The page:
Political Strategy and Market Capabilities: Evidence from the Chinese Private Sector

Management and Organization Review, Forthcoming

Marshall School of Business Working Paper No. MOR 01.16

44 Pages Posted: 24 Jun 2015 Last revised: 12 Apr 2016

See all articles by Nan Jia

Nan Jia

University of Southern California - Marshall School of Business

Date Written: April 16, 2015

Abstract

In this article, I argue that in emerging markets firms’ market capabilities are positively related to the political strategies that they employ to reduce the risks of expropriation by public and private entities. I focus specifically on the moderating conditions, including institutional environments that have direct constraint on governmental power, supportive policies that promote private sector growth, and developed legal systems. My empirical analysis utilizes data on privately owned Chinese enterprises. The results show that firms’ market capabilities — as indicated by their asset turnover ratios and R&D intensity — are positively related to their likelihood of participating in key policymaking political organizations but this relationship is weaker in provinces that have more effective constraints on governmental power, more supportive policies for private sector growth, and more developed legal systems.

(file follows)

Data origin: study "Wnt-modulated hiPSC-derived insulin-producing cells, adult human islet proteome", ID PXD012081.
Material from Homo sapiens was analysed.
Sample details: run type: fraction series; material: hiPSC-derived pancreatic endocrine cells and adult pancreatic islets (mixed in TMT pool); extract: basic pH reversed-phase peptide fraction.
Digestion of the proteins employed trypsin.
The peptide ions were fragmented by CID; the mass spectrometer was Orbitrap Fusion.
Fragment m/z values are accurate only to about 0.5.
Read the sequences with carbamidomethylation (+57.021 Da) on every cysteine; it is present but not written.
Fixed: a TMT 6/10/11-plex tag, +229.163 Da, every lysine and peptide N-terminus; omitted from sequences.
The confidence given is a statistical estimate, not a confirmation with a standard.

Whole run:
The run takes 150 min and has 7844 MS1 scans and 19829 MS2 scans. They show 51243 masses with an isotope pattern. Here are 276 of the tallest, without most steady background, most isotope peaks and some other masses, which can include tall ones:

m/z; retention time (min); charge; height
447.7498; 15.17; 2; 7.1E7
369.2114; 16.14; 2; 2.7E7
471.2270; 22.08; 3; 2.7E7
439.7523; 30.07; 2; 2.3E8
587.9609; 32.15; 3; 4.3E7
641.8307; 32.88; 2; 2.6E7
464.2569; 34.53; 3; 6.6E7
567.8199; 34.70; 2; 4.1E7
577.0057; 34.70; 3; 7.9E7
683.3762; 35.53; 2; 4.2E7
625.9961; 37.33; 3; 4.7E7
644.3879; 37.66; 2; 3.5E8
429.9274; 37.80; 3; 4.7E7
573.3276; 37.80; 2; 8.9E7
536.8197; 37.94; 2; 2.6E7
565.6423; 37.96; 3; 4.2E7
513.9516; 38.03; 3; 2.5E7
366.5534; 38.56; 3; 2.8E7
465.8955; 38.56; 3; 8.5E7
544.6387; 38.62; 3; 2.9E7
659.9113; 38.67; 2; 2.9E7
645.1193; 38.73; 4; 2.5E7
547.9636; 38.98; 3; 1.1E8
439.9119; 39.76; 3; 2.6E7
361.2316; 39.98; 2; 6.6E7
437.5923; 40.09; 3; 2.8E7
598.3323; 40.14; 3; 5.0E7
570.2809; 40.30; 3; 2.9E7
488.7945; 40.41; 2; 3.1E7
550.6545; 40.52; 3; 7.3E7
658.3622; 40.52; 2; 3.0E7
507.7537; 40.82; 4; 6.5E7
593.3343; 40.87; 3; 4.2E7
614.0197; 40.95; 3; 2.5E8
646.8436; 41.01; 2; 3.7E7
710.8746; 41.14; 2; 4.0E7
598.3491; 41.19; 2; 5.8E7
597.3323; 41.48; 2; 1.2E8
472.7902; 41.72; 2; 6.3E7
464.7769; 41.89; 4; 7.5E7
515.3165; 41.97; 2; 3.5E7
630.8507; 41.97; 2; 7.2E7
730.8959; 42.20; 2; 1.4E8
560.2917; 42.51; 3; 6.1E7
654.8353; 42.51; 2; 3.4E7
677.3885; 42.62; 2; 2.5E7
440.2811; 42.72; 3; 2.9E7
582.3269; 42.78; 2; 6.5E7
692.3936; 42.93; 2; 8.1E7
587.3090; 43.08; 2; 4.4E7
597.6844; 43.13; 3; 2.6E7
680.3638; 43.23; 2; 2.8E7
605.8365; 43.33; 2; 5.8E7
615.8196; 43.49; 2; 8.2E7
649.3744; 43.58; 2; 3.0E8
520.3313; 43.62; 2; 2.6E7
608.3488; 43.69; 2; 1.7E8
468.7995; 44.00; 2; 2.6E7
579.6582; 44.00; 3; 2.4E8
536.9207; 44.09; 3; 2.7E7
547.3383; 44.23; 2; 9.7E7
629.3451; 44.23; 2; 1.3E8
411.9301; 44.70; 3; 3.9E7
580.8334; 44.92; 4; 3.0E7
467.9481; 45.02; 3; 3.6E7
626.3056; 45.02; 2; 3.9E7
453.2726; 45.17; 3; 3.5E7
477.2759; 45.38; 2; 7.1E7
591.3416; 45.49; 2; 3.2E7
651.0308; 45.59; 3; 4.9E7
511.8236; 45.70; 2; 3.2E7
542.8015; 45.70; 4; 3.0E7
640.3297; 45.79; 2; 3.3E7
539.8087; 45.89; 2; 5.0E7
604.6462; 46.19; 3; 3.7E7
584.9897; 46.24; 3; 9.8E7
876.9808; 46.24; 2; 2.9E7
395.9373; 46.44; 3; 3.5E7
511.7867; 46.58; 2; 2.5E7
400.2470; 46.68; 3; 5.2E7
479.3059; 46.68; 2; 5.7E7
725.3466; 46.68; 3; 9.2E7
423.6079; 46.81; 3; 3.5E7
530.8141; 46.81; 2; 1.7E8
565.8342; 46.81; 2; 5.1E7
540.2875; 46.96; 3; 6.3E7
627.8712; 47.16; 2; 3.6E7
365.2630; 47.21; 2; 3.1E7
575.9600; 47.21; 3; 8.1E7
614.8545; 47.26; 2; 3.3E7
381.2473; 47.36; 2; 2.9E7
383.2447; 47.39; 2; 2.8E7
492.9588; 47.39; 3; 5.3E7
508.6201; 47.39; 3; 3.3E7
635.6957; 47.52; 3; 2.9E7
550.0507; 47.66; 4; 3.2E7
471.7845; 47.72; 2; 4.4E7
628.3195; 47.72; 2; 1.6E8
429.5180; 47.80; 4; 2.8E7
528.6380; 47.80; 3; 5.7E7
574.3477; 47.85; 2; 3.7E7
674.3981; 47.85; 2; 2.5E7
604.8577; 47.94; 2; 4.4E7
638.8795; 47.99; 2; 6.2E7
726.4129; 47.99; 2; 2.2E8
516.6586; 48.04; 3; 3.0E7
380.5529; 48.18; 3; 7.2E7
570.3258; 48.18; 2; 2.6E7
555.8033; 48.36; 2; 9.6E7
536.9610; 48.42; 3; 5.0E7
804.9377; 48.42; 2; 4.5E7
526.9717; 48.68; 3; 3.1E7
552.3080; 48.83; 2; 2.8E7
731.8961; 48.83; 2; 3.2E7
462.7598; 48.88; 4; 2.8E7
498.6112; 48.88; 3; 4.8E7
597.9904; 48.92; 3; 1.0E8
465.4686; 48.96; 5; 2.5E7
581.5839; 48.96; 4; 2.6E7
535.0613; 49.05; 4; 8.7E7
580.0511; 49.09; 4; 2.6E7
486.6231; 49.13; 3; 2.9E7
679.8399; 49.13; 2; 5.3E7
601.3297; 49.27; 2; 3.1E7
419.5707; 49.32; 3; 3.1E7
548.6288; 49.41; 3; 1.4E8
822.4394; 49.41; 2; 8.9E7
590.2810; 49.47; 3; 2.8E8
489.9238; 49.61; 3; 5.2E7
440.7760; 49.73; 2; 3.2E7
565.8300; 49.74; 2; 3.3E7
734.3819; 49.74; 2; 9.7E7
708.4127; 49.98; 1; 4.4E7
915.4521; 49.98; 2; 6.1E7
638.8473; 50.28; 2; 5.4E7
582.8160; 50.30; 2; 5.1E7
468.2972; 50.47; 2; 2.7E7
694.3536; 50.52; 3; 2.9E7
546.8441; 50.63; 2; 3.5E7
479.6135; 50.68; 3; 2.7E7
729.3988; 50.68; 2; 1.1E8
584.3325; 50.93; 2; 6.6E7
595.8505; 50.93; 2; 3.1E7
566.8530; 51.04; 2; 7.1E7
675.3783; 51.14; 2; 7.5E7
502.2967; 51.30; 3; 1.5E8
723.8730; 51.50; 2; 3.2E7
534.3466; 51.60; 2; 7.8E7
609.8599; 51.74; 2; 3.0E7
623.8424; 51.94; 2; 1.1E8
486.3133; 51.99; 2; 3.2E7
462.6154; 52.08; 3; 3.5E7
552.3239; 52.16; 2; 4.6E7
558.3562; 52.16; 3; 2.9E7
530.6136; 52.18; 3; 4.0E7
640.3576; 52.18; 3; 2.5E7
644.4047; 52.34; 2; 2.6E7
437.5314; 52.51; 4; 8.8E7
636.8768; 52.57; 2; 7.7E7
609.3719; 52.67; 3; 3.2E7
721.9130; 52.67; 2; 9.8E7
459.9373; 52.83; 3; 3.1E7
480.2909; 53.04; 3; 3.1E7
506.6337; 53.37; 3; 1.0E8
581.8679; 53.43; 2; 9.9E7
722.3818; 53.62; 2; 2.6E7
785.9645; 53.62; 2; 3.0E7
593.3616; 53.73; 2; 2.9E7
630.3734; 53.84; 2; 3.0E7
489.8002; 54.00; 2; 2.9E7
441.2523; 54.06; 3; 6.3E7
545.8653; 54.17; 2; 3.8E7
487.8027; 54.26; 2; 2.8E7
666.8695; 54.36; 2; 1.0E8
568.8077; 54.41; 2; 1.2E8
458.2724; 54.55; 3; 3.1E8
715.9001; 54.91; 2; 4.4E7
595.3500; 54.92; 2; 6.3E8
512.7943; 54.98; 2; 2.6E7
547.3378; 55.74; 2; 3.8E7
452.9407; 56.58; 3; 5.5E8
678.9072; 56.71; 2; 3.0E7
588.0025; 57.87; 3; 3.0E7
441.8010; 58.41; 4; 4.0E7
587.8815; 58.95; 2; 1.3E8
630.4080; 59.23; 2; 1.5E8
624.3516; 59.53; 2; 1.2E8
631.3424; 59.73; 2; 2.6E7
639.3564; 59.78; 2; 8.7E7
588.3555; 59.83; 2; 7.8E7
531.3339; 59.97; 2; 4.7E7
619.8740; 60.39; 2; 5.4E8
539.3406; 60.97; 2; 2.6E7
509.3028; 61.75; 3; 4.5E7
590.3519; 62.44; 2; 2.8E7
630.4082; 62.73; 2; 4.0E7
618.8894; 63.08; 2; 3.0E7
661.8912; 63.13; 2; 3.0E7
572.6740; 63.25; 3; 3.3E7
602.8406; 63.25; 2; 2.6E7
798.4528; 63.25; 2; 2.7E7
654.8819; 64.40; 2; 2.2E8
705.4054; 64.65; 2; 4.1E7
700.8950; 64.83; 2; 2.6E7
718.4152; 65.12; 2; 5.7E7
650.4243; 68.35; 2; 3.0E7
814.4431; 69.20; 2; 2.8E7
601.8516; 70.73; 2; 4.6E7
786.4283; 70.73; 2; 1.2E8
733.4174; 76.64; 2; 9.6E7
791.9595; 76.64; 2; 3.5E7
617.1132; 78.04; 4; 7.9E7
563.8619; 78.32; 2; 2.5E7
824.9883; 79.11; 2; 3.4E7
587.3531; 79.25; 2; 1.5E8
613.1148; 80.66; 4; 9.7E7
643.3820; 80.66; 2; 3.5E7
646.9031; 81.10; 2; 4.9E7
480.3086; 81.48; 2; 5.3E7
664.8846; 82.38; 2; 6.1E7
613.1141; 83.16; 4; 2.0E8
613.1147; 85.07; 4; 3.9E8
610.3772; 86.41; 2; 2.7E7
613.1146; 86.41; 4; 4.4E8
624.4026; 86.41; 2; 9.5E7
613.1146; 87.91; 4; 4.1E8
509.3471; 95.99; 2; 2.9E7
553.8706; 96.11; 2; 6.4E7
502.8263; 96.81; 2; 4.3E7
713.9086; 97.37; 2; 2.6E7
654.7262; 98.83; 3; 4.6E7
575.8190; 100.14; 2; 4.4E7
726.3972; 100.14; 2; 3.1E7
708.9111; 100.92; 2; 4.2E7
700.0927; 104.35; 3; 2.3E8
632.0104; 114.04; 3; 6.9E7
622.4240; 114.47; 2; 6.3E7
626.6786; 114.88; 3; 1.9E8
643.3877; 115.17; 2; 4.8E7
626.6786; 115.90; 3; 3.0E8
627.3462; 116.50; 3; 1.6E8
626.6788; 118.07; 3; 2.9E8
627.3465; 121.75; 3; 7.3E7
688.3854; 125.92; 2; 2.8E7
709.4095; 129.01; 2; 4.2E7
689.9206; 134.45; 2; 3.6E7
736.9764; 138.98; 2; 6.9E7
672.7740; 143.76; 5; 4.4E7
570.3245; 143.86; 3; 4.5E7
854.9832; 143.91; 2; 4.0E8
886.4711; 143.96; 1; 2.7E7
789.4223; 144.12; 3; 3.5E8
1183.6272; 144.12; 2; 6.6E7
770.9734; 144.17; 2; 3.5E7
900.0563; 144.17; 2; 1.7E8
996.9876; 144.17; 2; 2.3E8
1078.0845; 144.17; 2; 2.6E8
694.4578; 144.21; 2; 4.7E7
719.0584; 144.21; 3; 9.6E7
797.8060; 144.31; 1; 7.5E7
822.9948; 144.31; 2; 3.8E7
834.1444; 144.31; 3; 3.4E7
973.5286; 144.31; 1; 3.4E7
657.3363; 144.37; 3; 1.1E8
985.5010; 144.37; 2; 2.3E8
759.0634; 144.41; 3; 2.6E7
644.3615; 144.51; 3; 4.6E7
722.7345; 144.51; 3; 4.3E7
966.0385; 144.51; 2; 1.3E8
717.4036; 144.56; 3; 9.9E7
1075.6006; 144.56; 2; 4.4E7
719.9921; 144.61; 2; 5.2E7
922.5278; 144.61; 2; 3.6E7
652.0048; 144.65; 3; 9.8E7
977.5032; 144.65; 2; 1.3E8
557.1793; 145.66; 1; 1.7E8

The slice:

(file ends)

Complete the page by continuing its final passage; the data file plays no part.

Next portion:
Keywords: Political Strategy, market capabilities, state expropriation, private expropriation, privately owned enterprises, China

Suggested Citation

Jia, Nan, Political Strategy and Market Capabilities: Evidence from the Chinese Private Sector (April 16, 2015). Management and Organization Review, Forthcoming; Marshall School of Business Working Paper No. MOR 01.16. Available at SSRN: https://ssrn.com/abstract=2621843

Nan Jia (Contact Author)

University of Southern California - Marshall School of Business ( email )

701 Exposition Blvd
Los Angeles, CA 90089
United States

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